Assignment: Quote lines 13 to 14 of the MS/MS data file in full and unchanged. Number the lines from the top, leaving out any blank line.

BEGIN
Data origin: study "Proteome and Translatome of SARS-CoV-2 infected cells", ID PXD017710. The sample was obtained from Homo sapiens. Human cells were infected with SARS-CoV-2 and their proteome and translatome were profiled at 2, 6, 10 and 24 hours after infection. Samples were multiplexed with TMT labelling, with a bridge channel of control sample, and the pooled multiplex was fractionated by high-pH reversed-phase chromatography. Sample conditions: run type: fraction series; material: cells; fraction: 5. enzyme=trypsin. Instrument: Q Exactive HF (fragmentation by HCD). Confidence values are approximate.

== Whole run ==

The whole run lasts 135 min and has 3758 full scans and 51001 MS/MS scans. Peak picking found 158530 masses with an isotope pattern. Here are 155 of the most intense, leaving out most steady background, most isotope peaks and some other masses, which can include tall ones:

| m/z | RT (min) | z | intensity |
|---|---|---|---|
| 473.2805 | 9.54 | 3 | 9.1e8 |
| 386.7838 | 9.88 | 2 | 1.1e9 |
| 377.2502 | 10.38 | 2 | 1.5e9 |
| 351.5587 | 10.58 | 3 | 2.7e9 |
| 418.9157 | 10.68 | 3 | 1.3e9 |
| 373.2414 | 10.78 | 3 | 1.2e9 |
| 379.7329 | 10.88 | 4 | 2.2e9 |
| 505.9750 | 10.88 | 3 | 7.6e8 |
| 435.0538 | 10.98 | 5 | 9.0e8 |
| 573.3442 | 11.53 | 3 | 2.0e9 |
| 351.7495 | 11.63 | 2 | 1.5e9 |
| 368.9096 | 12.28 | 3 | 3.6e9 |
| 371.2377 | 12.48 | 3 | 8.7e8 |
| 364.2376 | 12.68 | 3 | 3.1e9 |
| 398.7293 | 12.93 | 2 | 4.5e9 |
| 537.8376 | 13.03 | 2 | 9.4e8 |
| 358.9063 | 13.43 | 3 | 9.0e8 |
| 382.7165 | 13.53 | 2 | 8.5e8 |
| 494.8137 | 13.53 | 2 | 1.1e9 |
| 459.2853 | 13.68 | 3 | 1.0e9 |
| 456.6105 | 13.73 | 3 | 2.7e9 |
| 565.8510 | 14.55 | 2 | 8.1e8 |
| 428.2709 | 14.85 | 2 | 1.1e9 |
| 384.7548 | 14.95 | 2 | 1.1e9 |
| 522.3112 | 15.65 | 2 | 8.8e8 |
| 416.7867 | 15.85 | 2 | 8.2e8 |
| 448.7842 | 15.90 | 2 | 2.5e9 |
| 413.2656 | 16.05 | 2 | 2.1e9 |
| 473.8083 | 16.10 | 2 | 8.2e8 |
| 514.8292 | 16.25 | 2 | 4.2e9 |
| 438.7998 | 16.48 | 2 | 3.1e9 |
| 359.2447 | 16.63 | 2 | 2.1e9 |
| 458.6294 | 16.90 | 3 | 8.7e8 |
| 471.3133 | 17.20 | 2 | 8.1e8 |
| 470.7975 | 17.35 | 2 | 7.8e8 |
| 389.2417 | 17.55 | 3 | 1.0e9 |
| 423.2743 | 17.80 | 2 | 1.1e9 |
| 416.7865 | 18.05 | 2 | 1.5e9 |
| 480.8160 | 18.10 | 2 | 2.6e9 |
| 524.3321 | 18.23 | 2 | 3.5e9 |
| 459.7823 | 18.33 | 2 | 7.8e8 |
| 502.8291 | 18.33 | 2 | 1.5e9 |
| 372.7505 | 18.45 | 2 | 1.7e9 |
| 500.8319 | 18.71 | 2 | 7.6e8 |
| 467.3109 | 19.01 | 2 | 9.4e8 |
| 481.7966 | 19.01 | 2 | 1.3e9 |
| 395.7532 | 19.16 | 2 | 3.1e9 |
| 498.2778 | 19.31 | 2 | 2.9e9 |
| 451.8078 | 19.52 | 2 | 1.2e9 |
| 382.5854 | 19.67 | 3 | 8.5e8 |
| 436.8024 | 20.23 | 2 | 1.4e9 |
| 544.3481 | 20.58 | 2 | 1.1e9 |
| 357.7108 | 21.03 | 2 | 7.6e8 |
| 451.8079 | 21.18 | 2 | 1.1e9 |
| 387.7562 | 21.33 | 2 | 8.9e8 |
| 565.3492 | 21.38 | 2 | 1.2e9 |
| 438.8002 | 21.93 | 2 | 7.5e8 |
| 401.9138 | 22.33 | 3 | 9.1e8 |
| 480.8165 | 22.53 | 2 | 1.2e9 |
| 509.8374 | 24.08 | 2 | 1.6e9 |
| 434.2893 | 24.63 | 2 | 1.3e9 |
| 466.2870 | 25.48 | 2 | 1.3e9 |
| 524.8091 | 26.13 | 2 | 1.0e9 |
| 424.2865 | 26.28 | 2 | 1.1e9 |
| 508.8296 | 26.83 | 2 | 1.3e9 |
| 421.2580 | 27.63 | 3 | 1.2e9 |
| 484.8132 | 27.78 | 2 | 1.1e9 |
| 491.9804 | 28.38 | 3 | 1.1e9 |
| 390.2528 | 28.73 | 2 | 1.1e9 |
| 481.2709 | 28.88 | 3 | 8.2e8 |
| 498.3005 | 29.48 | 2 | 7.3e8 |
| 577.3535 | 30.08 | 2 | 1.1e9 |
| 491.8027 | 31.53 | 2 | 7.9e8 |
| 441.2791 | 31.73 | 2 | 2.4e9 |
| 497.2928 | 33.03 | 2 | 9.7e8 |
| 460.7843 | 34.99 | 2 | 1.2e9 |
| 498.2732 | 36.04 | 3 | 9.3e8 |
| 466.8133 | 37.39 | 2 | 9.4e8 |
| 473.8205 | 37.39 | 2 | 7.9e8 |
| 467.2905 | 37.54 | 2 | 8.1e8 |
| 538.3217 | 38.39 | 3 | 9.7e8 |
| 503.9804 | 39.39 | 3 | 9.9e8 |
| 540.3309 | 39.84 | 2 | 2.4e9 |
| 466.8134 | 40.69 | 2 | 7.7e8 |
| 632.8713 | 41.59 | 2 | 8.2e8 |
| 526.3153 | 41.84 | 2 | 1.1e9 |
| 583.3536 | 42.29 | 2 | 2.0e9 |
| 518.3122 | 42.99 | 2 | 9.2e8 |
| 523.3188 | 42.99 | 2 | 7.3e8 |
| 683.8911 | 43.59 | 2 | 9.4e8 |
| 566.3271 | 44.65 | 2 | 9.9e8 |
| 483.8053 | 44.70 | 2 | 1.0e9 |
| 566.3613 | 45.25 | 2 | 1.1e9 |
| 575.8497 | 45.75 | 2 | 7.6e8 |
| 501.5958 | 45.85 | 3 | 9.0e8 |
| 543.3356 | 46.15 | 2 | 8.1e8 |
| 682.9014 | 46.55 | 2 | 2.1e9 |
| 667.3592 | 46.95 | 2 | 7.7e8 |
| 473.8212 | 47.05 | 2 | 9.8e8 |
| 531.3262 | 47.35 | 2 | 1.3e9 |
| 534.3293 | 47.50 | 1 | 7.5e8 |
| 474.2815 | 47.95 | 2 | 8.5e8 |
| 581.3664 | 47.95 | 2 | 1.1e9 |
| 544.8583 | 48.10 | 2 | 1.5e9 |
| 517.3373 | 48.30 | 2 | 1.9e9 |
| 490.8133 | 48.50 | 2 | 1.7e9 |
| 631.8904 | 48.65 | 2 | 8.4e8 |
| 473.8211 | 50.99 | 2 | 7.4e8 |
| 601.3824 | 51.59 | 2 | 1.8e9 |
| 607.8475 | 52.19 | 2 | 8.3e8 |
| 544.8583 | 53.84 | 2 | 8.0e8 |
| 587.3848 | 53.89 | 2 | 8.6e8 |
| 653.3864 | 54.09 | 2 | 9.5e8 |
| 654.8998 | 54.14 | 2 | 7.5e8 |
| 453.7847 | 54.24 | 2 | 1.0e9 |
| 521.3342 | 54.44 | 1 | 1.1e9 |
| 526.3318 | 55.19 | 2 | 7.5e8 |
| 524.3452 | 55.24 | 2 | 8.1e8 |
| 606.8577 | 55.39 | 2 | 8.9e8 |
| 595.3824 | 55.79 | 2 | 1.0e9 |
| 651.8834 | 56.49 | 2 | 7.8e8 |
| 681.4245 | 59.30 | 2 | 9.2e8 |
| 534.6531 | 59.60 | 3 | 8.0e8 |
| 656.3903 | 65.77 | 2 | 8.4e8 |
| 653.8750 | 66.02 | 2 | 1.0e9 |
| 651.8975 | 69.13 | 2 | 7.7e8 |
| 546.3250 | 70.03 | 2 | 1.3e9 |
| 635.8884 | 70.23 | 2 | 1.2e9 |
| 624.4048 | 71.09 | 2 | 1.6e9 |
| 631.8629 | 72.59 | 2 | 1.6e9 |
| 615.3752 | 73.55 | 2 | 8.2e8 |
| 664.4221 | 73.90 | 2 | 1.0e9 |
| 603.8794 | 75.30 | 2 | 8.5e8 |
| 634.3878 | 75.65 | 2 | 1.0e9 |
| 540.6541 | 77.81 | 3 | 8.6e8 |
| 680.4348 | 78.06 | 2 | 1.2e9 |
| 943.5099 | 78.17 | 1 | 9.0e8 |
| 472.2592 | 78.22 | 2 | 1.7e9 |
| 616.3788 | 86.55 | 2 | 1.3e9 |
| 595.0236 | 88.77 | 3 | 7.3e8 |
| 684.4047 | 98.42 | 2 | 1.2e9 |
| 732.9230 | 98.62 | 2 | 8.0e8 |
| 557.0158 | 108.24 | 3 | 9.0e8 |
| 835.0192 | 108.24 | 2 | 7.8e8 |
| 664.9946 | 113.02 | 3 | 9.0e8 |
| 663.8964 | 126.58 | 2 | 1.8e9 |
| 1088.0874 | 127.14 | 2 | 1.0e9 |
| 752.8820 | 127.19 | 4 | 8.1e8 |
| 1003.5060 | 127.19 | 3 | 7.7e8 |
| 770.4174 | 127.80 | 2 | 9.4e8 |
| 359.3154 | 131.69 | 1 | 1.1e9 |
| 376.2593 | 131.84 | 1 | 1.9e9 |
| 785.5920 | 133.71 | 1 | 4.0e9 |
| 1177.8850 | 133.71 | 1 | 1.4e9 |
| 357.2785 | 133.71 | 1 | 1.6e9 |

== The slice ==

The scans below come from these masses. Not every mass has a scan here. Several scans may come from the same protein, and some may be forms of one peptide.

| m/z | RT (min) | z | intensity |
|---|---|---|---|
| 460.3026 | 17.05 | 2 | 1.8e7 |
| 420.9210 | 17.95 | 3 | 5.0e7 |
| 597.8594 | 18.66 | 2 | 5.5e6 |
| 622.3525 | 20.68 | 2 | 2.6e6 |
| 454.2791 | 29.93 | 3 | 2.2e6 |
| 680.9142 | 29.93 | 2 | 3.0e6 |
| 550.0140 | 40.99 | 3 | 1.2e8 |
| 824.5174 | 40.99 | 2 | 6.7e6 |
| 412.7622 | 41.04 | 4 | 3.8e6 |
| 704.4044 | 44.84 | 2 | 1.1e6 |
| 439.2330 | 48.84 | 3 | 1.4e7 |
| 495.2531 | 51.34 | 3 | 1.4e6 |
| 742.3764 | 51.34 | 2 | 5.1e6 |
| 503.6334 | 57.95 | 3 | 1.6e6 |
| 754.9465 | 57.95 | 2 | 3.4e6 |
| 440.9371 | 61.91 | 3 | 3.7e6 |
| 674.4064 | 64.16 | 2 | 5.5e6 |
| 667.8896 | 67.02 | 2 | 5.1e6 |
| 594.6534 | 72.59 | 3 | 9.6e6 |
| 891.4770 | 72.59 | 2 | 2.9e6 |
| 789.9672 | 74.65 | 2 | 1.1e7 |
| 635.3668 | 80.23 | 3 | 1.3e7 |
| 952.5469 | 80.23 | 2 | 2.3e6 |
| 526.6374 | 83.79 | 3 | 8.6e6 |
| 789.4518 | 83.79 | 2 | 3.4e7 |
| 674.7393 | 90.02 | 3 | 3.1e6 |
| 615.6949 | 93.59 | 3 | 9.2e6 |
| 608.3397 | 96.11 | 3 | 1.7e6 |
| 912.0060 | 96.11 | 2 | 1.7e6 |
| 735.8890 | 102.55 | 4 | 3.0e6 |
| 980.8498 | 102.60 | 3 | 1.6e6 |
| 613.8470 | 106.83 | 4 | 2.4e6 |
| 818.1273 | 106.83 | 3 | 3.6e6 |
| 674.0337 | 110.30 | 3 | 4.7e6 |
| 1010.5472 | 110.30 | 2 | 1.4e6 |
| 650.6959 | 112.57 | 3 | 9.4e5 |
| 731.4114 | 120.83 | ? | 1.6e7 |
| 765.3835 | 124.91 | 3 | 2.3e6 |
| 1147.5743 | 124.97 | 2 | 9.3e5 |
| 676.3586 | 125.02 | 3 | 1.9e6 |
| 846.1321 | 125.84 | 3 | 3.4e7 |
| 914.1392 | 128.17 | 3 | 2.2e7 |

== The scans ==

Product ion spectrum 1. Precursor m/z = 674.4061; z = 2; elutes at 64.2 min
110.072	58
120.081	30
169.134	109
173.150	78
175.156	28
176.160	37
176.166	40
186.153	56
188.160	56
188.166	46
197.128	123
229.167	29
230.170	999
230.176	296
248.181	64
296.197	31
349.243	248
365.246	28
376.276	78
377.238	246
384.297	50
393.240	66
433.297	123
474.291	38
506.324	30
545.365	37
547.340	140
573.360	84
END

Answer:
| 505.9750 | 10.88 | 3 | 7.6e8 |
| 435.0538 | 10.98 | 5 | 9.0e8 |